Tempo is the icing on the cake!
How to play a single stroke roll
As mentioned above, the single stroke roll is the most intuitive drum rudiment ever!
Most children would play RLRL or LRLR etc. when catching a pair of drumsticks for the first time.
Although the single stroke roll seems to be easy to play, it's a bit deceiving too!
Being able to play a proper and even single stroke roll takes a lot of time and commitment to a drummer's hand and finger technique.
#1 Pick a slow tempo
The most important thing to pay attention to is an even single stroke played by each hand.
To achieve this, you should pick a very low tempo. You have to be able to control the evenness of the strokes and the loudness too.
#2 Practice in front of a mirror
When practicing something new, you have to become aware of what you do right and what is going wrong.
Therefore, you should practice an exercise like this in front of a mirror to watch your own playing.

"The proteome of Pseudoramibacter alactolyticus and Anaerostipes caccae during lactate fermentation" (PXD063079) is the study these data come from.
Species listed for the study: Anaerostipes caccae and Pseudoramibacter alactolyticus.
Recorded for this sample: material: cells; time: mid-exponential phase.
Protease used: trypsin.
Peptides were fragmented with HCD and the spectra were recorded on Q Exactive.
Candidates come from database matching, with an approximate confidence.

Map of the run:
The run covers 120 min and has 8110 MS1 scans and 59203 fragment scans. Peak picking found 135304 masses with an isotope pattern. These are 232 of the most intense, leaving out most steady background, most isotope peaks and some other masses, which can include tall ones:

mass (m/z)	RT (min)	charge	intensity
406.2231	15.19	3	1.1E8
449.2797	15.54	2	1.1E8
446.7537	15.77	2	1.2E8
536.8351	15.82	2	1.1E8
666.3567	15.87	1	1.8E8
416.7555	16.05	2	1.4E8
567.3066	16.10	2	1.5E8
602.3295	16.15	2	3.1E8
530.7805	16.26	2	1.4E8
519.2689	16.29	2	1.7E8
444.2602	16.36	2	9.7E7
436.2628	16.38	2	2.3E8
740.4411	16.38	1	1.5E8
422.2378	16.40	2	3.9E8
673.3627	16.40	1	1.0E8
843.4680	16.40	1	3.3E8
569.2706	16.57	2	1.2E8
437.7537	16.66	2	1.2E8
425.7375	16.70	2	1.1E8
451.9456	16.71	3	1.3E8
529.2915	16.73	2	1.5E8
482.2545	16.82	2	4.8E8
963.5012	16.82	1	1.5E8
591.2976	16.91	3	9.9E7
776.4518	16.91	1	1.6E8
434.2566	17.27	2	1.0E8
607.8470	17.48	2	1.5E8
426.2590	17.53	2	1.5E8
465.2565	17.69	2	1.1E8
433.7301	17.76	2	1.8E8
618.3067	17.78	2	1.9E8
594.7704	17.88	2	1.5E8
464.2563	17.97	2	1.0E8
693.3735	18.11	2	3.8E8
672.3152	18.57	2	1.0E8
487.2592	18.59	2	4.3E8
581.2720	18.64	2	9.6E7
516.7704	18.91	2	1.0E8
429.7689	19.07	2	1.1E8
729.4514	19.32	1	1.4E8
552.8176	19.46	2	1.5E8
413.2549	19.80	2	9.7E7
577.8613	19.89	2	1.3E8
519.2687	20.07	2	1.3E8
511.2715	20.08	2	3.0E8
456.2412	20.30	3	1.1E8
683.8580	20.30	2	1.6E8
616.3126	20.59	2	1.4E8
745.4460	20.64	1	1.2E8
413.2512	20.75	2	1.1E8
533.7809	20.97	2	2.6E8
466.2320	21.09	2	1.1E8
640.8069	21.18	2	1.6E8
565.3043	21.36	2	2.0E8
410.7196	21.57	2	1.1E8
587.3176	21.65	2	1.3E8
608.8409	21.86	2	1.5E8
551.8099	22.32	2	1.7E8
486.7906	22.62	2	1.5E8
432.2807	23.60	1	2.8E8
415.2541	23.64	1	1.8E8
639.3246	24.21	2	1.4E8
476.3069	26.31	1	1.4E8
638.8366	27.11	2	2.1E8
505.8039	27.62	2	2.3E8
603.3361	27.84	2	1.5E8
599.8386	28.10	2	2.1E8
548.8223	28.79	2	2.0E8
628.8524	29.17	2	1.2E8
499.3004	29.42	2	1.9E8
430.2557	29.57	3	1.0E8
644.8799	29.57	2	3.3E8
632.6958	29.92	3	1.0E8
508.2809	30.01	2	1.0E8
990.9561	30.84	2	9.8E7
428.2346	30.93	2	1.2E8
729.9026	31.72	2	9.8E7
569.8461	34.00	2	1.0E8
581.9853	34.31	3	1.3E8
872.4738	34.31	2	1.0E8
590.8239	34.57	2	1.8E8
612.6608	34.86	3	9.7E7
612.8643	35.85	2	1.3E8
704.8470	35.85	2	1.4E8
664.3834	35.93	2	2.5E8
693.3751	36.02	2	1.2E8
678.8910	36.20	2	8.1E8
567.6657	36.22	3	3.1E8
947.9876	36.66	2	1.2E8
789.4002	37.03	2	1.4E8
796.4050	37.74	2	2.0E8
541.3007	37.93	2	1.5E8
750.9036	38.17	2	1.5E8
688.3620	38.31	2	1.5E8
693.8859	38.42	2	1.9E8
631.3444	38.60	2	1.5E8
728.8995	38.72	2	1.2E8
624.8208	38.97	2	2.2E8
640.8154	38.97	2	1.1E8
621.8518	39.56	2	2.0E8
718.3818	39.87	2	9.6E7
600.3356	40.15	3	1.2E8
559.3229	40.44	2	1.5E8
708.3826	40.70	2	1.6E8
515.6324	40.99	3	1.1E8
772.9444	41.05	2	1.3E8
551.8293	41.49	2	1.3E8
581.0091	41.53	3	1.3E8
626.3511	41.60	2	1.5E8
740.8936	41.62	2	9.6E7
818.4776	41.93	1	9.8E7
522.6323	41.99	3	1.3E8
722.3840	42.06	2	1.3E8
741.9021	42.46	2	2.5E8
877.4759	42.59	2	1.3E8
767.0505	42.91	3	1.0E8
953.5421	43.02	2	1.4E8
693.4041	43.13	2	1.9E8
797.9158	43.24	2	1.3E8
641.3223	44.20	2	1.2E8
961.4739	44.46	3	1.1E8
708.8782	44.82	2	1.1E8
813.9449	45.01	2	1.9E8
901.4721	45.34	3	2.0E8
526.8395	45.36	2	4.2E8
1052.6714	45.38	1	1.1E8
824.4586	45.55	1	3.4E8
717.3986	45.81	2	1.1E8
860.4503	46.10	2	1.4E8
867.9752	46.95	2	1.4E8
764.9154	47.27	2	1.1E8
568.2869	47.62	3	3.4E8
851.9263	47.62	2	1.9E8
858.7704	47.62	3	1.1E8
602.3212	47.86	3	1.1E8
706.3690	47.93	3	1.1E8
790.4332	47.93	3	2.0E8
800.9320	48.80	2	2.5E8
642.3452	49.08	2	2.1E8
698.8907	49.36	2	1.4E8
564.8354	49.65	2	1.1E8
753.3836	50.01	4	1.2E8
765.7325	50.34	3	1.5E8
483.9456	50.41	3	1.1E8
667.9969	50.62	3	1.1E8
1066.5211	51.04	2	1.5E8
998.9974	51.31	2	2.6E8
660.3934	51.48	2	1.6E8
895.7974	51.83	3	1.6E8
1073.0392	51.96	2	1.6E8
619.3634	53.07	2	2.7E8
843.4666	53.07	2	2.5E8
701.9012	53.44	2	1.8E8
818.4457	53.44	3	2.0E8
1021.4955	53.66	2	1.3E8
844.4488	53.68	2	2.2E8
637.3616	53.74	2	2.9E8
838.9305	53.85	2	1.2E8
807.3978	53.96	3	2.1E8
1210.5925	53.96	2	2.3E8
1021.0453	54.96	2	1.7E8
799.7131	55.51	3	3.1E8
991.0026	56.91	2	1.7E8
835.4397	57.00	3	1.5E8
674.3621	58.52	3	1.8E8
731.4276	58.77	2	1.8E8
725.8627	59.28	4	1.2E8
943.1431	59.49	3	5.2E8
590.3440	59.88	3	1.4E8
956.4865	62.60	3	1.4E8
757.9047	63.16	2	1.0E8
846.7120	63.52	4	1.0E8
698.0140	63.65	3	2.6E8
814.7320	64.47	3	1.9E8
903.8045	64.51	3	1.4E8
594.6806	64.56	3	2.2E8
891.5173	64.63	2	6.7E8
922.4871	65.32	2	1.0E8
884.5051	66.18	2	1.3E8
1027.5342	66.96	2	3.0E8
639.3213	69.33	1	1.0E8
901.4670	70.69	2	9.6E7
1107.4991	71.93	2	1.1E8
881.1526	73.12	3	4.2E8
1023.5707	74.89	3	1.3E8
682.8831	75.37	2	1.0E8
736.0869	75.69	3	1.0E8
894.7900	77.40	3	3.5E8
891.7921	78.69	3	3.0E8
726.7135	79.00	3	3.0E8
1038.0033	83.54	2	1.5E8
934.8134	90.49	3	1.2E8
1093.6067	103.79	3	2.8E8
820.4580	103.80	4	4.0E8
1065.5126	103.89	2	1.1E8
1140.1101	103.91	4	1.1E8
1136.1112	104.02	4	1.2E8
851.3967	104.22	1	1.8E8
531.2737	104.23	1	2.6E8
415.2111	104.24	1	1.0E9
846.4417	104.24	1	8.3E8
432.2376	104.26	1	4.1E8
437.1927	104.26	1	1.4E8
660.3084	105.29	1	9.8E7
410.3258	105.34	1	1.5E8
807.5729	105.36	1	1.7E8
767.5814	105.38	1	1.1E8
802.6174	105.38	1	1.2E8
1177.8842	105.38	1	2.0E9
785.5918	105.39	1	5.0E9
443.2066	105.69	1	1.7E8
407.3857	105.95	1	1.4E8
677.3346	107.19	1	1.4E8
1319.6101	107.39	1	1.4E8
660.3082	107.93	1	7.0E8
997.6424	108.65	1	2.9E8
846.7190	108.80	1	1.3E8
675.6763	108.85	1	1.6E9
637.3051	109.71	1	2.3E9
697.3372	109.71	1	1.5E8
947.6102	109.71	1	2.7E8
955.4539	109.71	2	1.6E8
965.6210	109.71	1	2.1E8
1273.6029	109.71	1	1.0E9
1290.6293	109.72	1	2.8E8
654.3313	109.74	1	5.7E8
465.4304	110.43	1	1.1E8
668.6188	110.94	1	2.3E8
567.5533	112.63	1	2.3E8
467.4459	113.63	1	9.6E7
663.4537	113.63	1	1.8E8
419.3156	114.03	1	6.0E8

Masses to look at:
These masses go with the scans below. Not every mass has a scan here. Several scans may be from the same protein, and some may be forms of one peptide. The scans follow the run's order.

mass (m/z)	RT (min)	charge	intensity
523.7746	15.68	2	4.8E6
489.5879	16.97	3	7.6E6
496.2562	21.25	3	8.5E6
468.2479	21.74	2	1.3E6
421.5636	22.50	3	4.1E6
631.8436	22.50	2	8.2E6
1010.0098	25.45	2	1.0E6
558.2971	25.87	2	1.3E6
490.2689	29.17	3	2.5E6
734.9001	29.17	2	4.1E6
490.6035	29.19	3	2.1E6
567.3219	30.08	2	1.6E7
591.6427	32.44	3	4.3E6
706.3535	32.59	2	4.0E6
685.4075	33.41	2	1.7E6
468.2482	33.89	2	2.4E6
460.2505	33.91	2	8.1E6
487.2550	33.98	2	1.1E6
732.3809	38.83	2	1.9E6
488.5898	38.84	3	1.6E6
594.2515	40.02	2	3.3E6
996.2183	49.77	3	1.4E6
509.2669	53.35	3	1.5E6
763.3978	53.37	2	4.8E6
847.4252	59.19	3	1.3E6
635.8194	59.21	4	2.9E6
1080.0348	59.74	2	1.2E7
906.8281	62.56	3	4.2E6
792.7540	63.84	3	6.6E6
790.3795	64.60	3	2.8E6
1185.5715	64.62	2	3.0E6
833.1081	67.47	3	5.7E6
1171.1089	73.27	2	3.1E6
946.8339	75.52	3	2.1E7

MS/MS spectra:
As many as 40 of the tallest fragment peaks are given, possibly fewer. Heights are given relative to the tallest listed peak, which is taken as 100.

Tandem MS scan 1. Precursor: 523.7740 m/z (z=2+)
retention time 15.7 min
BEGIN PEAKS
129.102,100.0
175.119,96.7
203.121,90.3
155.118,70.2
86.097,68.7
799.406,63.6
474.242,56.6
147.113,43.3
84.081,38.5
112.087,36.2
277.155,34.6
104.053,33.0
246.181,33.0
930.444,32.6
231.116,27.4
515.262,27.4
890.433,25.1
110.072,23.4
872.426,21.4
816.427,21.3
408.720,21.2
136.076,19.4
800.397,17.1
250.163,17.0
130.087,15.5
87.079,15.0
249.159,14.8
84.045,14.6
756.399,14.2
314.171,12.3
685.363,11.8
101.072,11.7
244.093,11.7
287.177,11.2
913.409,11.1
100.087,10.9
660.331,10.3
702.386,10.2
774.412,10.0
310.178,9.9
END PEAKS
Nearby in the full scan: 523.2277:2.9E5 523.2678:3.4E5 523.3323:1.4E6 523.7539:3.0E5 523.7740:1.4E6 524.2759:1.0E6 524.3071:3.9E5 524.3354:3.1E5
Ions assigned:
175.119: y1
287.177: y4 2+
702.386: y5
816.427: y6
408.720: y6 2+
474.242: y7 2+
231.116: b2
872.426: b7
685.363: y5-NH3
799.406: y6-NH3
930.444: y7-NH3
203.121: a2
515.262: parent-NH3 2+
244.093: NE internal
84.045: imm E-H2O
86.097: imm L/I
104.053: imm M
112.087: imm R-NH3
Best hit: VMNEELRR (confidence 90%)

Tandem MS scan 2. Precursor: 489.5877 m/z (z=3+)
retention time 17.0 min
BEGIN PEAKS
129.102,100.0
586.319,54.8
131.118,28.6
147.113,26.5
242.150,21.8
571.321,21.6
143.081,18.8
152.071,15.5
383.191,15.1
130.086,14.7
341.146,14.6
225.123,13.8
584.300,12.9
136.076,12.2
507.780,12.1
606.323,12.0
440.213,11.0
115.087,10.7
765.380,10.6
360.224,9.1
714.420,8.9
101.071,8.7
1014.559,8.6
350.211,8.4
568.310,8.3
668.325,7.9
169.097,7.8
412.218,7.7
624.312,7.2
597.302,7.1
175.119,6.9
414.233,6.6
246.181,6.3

This way you will be able to notice small differences between your arms, hands, and your fingers.
How to gain single stroke roll speed
Some drummers are able to play unbelievably fast!
This is probably one of the fastest single stroke roll drummers, I have ever seen.
If you know drummers who can play it even faster, please leave a comment below.
Although most humans are limited in their physical abilities, single stroke roll speed can be practiced until a specific point.
This is how:
First, you should practice each single stroke roll exercise as precise as possible and several times a week.